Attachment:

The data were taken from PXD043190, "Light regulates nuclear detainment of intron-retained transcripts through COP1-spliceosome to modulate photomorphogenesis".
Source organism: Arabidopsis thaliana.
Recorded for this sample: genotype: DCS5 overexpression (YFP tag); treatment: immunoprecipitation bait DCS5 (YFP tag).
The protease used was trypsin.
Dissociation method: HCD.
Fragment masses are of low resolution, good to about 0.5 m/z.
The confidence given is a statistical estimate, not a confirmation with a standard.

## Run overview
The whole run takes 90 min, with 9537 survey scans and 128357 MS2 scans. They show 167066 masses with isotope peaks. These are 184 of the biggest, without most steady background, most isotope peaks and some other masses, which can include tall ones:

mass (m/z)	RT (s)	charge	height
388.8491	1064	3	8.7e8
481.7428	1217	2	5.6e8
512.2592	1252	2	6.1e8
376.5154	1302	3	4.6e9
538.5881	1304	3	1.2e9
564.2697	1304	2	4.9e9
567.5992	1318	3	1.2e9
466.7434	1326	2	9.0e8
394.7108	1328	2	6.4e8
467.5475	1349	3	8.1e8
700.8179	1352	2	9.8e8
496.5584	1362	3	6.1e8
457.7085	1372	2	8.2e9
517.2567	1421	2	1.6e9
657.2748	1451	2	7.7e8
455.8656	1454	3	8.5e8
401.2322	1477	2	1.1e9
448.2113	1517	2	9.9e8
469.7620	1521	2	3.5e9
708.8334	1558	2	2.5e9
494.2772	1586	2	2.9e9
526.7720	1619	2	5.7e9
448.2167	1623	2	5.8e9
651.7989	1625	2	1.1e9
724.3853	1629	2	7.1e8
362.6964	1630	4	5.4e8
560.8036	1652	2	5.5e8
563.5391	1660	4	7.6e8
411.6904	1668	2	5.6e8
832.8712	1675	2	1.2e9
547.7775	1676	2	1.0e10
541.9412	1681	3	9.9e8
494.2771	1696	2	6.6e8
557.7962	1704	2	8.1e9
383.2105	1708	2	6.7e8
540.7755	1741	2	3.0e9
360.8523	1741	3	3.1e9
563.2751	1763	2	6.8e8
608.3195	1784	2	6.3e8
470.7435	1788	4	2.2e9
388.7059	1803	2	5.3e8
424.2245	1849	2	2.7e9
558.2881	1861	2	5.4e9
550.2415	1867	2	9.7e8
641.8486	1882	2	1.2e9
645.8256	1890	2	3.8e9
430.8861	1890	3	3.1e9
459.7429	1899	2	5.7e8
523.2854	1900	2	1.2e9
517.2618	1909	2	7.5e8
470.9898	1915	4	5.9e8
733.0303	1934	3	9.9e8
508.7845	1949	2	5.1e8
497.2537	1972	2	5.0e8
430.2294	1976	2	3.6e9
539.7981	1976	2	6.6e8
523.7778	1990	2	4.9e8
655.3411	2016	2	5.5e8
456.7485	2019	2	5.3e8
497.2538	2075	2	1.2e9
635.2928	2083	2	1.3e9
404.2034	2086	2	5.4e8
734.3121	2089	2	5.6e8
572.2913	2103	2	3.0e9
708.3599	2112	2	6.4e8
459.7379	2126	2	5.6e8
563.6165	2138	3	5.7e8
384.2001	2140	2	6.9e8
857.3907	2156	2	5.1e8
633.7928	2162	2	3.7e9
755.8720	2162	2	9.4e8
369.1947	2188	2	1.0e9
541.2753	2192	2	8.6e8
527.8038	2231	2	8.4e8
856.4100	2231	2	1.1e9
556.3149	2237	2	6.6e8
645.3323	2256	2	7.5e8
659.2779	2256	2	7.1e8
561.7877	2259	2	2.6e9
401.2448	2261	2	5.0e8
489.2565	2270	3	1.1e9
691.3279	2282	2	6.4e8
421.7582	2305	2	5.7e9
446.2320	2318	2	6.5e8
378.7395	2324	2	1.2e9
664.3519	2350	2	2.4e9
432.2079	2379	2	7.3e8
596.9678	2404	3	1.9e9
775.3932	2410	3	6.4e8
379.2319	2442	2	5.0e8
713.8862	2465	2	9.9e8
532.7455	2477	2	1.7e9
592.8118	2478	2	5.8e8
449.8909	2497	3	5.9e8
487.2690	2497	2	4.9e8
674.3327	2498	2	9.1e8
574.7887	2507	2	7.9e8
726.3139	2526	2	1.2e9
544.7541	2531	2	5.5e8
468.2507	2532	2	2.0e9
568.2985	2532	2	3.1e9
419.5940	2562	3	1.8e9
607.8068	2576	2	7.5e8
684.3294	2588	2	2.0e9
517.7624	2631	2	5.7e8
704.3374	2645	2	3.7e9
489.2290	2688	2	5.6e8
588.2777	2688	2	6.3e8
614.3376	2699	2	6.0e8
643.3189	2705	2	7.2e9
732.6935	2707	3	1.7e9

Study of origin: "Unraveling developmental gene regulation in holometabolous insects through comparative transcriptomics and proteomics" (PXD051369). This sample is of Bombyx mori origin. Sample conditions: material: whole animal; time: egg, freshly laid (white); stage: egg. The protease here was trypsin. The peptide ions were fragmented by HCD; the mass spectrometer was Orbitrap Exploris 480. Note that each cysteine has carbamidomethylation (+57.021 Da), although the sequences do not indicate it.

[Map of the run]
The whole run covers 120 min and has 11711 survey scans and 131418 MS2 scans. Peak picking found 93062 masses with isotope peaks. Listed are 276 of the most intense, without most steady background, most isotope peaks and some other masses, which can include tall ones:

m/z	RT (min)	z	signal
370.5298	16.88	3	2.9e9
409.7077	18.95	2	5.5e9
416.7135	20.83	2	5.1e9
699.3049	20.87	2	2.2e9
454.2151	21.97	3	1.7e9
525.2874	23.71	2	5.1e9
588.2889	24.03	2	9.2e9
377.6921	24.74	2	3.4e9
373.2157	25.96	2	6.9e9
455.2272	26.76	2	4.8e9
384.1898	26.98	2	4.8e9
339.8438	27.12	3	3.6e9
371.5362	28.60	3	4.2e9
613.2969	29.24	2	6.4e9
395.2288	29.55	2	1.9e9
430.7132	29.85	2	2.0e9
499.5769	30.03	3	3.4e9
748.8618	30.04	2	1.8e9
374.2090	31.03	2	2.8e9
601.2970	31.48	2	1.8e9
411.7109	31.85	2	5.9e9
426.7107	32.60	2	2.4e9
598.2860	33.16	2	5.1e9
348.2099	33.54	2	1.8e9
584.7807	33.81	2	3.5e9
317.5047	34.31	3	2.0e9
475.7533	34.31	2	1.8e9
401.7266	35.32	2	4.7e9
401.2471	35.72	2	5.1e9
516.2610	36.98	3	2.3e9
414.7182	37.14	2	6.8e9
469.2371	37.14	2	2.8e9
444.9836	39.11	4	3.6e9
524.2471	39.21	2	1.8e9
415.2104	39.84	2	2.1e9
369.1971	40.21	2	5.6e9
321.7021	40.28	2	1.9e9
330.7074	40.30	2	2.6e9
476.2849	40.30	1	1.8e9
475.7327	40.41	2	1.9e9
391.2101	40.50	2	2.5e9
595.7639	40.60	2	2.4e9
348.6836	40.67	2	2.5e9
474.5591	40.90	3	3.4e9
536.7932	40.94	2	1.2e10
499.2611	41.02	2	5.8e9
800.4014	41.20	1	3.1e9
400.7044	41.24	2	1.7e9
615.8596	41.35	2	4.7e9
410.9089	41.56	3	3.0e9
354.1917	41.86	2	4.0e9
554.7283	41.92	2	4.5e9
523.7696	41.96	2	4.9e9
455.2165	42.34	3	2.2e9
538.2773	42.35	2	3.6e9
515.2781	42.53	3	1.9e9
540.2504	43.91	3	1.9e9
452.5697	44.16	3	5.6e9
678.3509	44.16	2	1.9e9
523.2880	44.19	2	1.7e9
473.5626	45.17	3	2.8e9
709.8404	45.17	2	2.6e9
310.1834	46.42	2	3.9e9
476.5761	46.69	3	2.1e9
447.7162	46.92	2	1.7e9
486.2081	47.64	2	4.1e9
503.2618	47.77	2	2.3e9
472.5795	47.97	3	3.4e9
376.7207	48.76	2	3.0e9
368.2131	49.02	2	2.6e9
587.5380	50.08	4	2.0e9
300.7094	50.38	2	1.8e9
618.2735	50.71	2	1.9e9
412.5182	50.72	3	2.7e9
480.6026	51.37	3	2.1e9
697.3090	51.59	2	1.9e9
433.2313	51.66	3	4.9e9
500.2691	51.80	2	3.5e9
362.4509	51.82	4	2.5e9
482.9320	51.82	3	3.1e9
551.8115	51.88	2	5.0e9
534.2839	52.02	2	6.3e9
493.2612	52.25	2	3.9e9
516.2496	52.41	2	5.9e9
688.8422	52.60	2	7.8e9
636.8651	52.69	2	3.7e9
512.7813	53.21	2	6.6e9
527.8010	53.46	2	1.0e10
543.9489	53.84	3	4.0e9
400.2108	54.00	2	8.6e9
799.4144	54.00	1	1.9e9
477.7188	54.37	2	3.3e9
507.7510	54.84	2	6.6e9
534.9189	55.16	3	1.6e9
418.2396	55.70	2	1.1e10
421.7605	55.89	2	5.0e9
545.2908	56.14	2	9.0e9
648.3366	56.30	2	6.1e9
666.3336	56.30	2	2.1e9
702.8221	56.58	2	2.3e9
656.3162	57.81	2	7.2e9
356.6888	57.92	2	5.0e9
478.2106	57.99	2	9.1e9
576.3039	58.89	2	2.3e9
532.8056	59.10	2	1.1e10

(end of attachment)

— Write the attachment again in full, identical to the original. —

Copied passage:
The data were taken from PXD043190, "Light regulates nuclear detainment of intron-retained transcripts through COP1-spliceosome to modulate photomorphogenesis".
Source organism: Arabidopsis thaliana.
Recorded for this sample: genotype: DCS5 overexpression (YFP tag); treatment: immunoprecipitation bait DCS5 (YFP tag).
The protease used was trypsin.
Dissociation method: HCD.
Fragment masses are of low resolution, good to about 0.5 m/z.
The confidence given is a statistical estimate, not a confirmation with a standard.

## Run overview
The whole run takes 90 min, with 9537 survey scans and 128357 MS2 scans. They show 167066 masses with isotope peaks. These are 184 of the biggest, without most steady background, most isotope peaks and some other masses, which can include tall ones:

mass (m/z)	RT (s)	charge	height
388.8491	1064	3	8.7e8
481.7428	1217	2	5.6e8
512.2592	1252	2	6.1e8
376.5154	1302	3	4.6e9
538.5881	1304	3	1.2e9
564.2697	1304	2	4.9e9
567.5992	1318	3	1.2e9
466.7434	1326	2	9.0e8
394.7108	1328	2	6.4e8
467.5475	1349	3	8.1e8
700.8179	1352	2	9.8e8
496.5584	1362	3	6.1e8
457.7085	1372	2	8.2e9
517.2567	1421	2	1.6e9
657.2748	1451	2	7.7e8
455.8656	1454	3	8.5e8
401.2322	1477	2	1.1e9
448.2113	1517	2	9.9e8
469.7620	1521	2	3.5e9
708.8334	1558	2	2.5e9
494.2772	1586	2	2.9e9
526.7720	1619	2	5.7e9
448.2167	1623	2	5.8e9
651.7989	1625	2	1.1e9
724.3853	1629	2	7.1e8
362.6964	1630	4	5.4e8
560.8036	1652	2	5.5e8
563.5391	1660	4	7.6e8
411.6904	1668	2	5.6e8
832.8712	1675	2	1.2e9
547.7775	1676	2	1.0e10
541.9412	1681	3	9.9e8
494.2771	1696	2	6.6e8
557.7962	1704	2	8.1e9
383.2105	1708	2	6.7e8
540.7755	1741	2	3.0e9
360.8523	1741	3	3.1e9
563.2751	1763	2	6.8e8
608.3195	1784	2	6.3e8
470.7435	1788	4	2.2e9
388.7059	1803	2	5.3e8
424.2245	1849	2	2.7e9
558.2881	1861	2	5.4e9
550.2415	1867	2	9.7e8
641.8486	1882	2	1.2e9
645.8256	1890	2	3.8e9
430.8861	1890	3	3.1e9
459.7429	1899	2	5.7e8
523.2854	1900	2	1.2e9
517.2618	1909	2	7.5e8
470.9898	1915	4	5.9e8
733.0303	1934	3	9.9e8
508.7845	1949	2	5.1e8
497.2537	1972	2	5.0e8
430.2294	1976	2	3.6e9
539.7981	1976	2	6.6e8
523.7778	1990	2	4.9e8
655.3411	2016	2	5.5e8
456.7485	2019	2	5.3e8
497.2538	2075	2	1.2e9
635.2928	2083	2	1.3e9
404.2034	2086	2	5.4e8
734.3121	2089	2	5.6e8
572.2913	2103	2	3.0e9
708.3599	2112	2	6.4e8
459.7379	2126	2	5.6e8
563.6165	2138	3	5.7e8
384.2001	2140	2	6.9e8
857.3907	2156	2	5.1e8
633.7928	2162	2	3.7e9
755.8720	2162	2	9.4e8
369.1947	2188	2	1.0e9
541.2753	2192	2	8.6e8
527.8038	2231	2	8.4e8
856.4100	2231	2	1.1e9
556.3149	2237	2	6.6e8
645.3323	2256	2	7.5e8
659.2779	2256	2	7.1e8
561.7877	2259	2	2.6e9
401.2448	2261	2	5.0e8
489.2565	2270	3	1.1e9
691.3279	2282	2	6.4e8
421.7582	2305	2	5.7e9
446.2320	2318	2	6.5e8
378.7395	2324	2	1.2e9
664.3519	2350	2	2.4e9
432.2079	2379	2	7.3e8
596.9678	2404	3	1.9e9
775.3932	2410	3	6.4e8
379.2319	2442	2	5.0e8
713.8862	2465	2	9.9e8
532.7455	2477	2	1.7e9
592.8118	2478	2	5.8e8
449.8909	2497	3	5.9e8
487.2690	2497	2	4.9e8
674.3327	2498	2	9.1e8
574.7887	2507	2	7.9e8
726.3139	2526	2	1.2e9
544.7541	2531	2	5.5e8
468.2507	2532	2	2.0e9
568.2985	2532	2	3.1e9
419.5940	2562	3	1.8e9
607.8068	2576	2	7.5e8
684.3294	2588	2	2.0e9
517.7624	2631	2	5.7e8
704.3374	2645	2	3.7e9
489.2290	2688	2	5.6e8
588.2777	2688	2	6.3e8
614.3376	2699	2	6.0e8
643.3189	2705	2	7.2e9
732.6935	2707	3	1.7e9

Study of origin: "Unraveling developmental gene regulation in holometabolous insects through comparative transcriptomics and proteomics" (PXD051369). This sample is of Bombyx mori origin. Sample conditions: material: whole animal; time: egg, freshly laid (white); stage: egg. The protease here was trypsin. The peptide ions were fragmented by HCD; the mass spectrometer was Orbitrap Exploris 480. Note that each cysteine has carbamidomethylation (+57.021 Da), although the sequences do not indicate it.

[Map of the run]
The whole run covers 120 min and has 11711 survey scans and 131418 MS2 scans. Peak picking found 93062 masses with isotope peaks. Listed are 276 of the most intense, without most steady background, most isotope peaks and some other masses, which can include tall ones:

m/z	RT (min)	z	signal
370.5298	16.88	3	2.9e9
409.7077	18.95	2	5.5e9
416.7135	20.83	2	5.1e9
699.3049	20.87	2	2.2e9
454.2151	21.97	3	1.7e9
525.2874	23.71	2	5.1e9
588.2889	24.03	2	9.2e9
377.6921	24.74	2	3.4e9
373.2157	25.96	2	6.9e9
455.2272	26.76	2	4.8e9
384.1898	26.98	2	4.8e9
339.8438	27.12	3	3.6e9
371.5362	28.60	3	4.2e9
613.2969	29.24	2	6.4e9
395.2288	29.55	2	1.9e9
430.7132	29.85	2	2.0e9
499.5769	30.03	3	3.4e9
748.8618	30.04	2	1.8e9
374.2090	31.03	2	2.8e9
601.2970	31.48	2	1.8e9
411.7109	31.85	2	5.9e9
426.7107	32.60	2	2.4e9
598.2860	33.16	2	5.1e9
348.2099	33.54	2	1.8e9
584.7807	33.81	2	3.5e9
317.5047	34.31	3	2.0e9
475.7533	34.31	2	1.8e9
401.7266	35.32	2	4.7e9
401.2471	35.72	2	5.1e9
516.2610	36.98	3	2.3e9
414.7182	37.14	2	6.8e9
469.2371	37.14	2	2.8e9
444.9836	39.11	4	3.6e9
524.2471	39.21	2	1.8e9
415.2104	39.84	2	2.1e9
369.1971	40.21	2	5.6e9
321.7021	40.28	2	1.9e9
330.7074	40.30	2	2.6e9
476.2849	40.30	1	1.8e9
475.7327	40.41	2	1.9e9
391.2101	40.50	2	2.5e9
595.7639	40.60	2	2.4e9
348.6836	40.67	2	2.5e9
474.5591	40.90	3	3.4e9
536.7932	40.94	2	1.2e10
499.2611	41.02	2	5.8e9
800.4014	41.20	1	3.1e9
400.7044	41.24	2	1.7e9
615.8596	41.35	2	4.7e9
410.9089	41.56	3	3.0e9
354.1917	41.86	2	4.0e9
554.7283	41.92	2	4.5e9
523.7696	41.96	2	4.9e9
455.2165	42.34	3	2.2e9
538.2773	42.35	2	3.6e9
515.2781	42.53	3	1.9e9
540.2504	43.91	3	1.9e9
452.5697	44.16	3	5.6e9
678.3509	44.16	2	1.9e9
523.2880	44.19	2	1.7e9
473.5626	45.17	3	2.8e9
709.8404	45.17	2	2.6e9
310.1834	46.42	2	3.9e9
476.5761	46.69	3	2.1e9
447.7162	46.92	2	1.7e9
486.2081	47.64	2	4.1e9
503.2618	47.77	2	2.3e9
472.5795	47.97	3	3.4e9
376.7207	48.76	2	3.0e9
368.2131	49.02	2	2.6e9
587.5380	50.08	4	2.0e9
300.7094	50.38	2	1.8e9
618.2735	50.71	2	1.9e9
412.5182	50.72	3	2.7e9
480.6026	51.37	3	2.1e9
697.3090	51.59	2	1.9e9
433.2313	51.66	3	4.9e9
500.2691	51.80	2	3.5e9
362.4509	51.82	4	2.5e9
482.9320	51.82	3	3.1e9
551.8115	51.88	2	5.0e9
534.2839	52.02	2	6.3e9
493.2612	52.25	2	3.9e9
516.2496	52.41	2	5.9e9
688.8422	52.60	2	7.8e9
636.8651	52.69	2	3.7e9
512.7813	53.21	2	6.6e9
527.8010	53.46	2	1.0e10
543.9489	53.84	3	4.0e9
400.2108	54.00	2	8.6e9
799.4144	54.00	1	1.9e9
477.7188	54.37	2	3.3e9
507.7510	54.84	2	6.6e9
534.9189	55.16	3	1.6e9
418.2396	55.70	2	1.1e10
421.7605	55.89	2	5.0e9
545.2908	56.14	2	9.0e9
648.3366	56.30	2	6.1e9
666.3336	56.30	2	2.1e9
702.8221	56.58	2	2.3e9
656.3162	57.81	2	7.2e9
356.6888	57.92	2	5.0e9
478.2106	57.99	2	9.1e9
576.3039	58.89	2	2.3e9
532.8056	59.10	2	1.1e10